Darwin's predictable defenders: A response to Massimo Pigliucci by William A. Dembski
David Bourget (Western Ontario)
David Chalmers (ANU, NYU)
Rafael De Clercq
Ezio Di Nucci
Jack Alan Reynolds
Learn more about PhilPapers
Some Darwinists keep their Darwinism close to the vest. Others wear it on their sleeves. Massimo Pigliucci has it tattooed on his forehead. Indeed, his "Darwin Day" celebrations at the University of Tennessee have become an annual orgy of self-congratulation before Darwin's idol.
|Keywords||No keywords specified (fix it)|
|Categories||categorize this paper)|
Setup an account with your affiliations in order to access resources via your University's proxy server
Configure custom proxy (use this if your affiliation does not provide a proxy)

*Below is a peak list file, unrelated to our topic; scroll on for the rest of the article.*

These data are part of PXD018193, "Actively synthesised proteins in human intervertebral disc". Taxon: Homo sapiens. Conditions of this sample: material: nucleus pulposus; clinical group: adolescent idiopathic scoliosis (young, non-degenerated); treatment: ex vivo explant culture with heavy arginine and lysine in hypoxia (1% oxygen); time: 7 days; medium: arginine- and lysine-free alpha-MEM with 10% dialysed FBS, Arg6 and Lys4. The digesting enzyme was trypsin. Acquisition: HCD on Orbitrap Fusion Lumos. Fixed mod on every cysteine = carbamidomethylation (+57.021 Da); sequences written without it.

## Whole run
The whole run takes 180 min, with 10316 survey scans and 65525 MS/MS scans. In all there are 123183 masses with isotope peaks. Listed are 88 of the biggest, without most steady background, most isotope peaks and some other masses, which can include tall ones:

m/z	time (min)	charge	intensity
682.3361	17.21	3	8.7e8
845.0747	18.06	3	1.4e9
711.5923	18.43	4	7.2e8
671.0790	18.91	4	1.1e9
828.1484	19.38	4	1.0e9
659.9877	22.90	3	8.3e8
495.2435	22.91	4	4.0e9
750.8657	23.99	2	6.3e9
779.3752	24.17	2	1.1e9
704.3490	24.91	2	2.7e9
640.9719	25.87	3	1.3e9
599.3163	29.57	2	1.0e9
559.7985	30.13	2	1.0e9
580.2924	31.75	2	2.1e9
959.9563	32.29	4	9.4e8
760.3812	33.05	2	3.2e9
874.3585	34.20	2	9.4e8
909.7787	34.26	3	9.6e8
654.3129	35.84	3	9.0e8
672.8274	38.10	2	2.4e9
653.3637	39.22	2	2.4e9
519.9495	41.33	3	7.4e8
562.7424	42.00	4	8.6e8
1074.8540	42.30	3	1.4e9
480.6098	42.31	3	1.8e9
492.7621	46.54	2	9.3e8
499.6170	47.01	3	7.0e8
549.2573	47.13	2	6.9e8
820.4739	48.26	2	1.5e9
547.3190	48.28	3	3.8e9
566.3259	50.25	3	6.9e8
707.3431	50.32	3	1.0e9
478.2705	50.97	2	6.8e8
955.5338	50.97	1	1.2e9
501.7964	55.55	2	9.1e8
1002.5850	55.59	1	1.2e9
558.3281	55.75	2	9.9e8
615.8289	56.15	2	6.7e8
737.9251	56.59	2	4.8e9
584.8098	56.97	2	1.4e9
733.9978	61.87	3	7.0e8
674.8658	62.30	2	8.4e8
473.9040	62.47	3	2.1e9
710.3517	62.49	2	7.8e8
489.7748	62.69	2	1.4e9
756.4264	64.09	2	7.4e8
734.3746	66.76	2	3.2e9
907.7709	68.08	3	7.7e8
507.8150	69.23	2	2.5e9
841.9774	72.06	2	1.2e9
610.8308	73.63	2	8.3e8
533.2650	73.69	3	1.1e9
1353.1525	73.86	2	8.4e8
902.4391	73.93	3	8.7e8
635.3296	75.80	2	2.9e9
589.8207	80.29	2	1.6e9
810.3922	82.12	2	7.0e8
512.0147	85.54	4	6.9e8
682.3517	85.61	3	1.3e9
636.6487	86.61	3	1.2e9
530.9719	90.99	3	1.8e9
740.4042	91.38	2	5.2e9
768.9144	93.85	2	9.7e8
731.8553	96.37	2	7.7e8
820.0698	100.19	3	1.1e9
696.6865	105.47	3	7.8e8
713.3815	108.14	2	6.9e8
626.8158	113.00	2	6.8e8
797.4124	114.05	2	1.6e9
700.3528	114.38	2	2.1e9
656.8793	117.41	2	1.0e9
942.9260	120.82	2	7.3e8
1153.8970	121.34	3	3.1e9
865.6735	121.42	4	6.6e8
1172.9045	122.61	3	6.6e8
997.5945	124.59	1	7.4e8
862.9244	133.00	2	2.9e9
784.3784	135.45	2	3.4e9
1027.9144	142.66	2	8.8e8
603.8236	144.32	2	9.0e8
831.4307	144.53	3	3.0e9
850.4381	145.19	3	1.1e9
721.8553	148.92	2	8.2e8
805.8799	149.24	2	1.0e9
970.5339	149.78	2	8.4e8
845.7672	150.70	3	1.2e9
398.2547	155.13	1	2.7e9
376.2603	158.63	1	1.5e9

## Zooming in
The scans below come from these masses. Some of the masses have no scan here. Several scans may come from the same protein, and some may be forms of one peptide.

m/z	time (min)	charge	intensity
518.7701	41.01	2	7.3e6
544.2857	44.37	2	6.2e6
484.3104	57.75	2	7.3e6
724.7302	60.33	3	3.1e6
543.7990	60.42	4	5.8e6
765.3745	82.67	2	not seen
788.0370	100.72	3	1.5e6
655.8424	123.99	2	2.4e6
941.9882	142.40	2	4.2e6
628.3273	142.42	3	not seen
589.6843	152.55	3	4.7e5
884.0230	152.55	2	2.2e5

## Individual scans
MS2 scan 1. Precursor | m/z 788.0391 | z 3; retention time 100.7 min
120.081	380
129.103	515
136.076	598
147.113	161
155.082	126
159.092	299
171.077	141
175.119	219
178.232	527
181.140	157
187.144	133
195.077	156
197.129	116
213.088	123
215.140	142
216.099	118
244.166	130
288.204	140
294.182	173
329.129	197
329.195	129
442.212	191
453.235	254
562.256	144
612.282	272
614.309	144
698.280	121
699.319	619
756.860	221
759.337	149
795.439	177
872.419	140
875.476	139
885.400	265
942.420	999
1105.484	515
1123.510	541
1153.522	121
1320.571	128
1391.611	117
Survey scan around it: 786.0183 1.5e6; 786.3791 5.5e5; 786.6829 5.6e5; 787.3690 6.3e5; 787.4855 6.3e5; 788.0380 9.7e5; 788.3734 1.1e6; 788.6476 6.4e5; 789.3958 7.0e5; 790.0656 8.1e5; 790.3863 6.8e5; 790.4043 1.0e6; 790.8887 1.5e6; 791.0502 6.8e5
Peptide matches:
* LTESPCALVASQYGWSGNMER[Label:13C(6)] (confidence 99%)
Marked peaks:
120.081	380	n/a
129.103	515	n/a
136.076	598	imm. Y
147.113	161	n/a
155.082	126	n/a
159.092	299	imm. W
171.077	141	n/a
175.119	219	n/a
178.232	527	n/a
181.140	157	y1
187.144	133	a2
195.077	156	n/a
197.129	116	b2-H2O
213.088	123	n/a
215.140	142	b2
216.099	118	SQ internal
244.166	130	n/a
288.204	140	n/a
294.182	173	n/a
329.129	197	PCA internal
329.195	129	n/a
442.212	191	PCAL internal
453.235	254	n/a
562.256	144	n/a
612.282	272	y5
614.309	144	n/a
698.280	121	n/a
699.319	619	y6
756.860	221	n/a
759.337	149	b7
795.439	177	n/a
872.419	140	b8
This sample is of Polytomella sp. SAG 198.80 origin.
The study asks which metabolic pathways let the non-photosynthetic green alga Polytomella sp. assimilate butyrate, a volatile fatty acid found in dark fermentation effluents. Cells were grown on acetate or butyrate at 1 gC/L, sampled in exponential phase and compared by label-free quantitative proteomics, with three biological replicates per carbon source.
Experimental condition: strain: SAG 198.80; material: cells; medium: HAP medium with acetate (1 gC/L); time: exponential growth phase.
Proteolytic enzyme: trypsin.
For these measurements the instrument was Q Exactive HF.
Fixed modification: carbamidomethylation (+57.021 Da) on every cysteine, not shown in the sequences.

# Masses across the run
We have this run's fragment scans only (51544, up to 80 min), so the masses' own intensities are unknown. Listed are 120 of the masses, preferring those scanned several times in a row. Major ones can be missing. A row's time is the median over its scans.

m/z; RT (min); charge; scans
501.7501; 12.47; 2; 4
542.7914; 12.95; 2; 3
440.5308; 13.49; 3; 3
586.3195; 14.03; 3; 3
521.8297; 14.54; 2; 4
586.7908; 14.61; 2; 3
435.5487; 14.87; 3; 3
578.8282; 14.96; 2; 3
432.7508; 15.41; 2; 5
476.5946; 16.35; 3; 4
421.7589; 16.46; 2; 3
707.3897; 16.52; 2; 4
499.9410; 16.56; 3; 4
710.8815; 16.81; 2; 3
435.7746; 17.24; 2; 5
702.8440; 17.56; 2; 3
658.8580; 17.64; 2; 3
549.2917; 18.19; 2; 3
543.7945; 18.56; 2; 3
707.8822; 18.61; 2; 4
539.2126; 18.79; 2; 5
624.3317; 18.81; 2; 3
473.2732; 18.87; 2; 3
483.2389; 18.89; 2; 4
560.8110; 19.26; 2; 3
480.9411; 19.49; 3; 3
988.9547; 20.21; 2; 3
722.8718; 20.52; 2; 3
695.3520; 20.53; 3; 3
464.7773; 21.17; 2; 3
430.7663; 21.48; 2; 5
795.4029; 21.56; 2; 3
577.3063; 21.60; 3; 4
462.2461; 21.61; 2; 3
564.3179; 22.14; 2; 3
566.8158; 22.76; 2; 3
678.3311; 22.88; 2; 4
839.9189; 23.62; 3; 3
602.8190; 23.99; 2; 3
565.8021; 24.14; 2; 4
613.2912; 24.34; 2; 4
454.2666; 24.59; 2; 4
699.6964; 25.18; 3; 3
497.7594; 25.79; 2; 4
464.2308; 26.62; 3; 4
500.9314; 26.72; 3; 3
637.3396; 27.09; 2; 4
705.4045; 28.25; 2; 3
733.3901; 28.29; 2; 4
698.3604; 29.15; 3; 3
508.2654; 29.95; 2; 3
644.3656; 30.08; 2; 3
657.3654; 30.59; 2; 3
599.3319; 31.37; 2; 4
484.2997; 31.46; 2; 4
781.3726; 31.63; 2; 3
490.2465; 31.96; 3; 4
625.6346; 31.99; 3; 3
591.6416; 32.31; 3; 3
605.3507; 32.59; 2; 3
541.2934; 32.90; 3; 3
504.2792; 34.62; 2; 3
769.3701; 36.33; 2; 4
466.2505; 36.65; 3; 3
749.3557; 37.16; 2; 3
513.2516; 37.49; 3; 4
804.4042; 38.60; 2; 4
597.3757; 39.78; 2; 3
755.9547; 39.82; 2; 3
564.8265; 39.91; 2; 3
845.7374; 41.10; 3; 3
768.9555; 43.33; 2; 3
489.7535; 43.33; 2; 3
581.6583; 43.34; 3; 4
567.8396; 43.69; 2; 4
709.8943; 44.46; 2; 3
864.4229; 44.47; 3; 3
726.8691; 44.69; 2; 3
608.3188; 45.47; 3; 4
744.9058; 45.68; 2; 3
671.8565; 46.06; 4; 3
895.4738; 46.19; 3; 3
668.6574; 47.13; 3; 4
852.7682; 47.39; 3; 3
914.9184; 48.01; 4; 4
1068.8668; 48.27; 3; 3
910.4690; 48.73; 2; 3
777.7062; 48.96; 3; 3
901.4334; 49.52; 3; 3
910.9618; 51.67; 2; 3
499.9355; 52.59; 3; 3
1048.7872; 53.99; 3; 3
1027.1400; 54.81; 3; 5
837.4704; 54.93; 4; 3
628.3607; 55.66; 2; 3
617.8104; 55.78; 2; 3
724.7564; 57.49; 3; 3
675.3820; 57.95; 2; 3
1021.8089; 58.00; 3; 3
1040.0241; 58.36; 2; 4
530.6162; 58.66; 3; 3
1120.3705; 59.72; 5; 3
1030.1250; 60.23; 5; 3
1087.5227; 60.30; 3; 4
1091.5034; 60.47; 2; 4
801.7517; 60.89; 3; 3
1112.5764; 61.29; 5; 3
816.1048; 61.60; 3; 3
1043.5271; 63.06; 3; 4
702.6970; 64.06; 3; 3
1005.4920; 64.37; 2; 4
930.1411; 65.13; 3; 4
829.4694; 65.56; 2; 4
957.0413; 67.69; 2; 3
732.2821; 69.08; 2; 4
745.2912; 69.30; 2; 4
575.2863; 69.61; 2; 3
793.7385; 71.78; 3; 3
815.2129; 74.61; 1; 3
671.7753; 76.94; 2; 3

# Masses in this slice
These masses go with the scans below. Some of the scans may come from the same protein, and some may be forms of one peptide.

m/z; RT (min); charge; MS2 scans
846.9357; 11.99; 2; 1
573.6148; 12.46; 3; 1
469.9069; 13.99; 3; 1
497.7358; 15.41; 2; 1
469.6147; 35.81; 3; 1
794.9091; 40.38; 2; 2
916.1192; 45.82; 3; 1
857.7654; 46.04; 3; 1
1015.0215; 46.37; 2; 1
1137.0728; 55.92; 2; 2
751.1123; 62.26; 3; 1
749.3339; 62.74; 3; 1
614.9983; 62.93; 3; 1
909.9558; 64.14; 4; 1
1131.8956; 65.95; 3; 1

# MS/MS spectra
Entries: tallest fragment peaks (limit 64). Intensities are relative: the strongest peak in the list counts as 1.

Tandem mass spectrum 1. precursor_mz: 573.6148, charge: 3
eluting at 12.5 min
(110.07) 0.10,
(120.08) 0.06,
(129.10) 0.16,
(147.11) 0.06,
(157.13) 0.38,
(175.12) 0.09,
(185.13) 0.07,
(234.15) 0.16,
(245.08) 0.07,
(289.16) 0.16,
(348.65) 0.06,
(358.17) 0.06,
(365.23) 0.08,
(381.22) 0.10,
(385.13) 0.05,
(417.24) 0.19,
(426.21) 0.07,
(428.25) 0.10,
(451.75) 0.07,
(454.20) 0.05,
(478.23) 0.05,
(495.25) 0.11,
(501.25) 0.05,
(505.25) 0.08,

|Through your library||
References found in this work BETA
No references found.
Citations of this work BETA
No citations found.
Similar books and articles
Massimo Pigliucci (2008). The Old and the New. Philosophy Now 70:38.
Massimo Pigliucci (2010). A Misguided Attack on Evolution. [REVIEW] Nature 464:353-354.
Dan D. Crawford (2005). Review of William Dembski (Ed.), Michael Ruse (Ed.), Debating Design: From Darwin to DNA. [REVIEW] Notre Dame Philosophical Reviews 2005 (3).
Kevin Davey (2006). Debating Design: From Darwin to DNA - Edited by William A. Dembski and Michael Ruse. Philosophical Books 47 (4):383-386.
William A. Dembski (2002). No Free Lunch Why Specified Complexity Cannot Be Purchased Without Intelligence.
Massimo Pigliucci (2010). What Darwin Got Wrong. [REVIEW] Philosophy Now 81:38-39.
Added to index2009-01-28
Total downloads19 ( #190,141 of 1,793,093 )
Recent downloads (6 months)1 ( #463,412 of 1,793,093 )
How can I increase my downloads?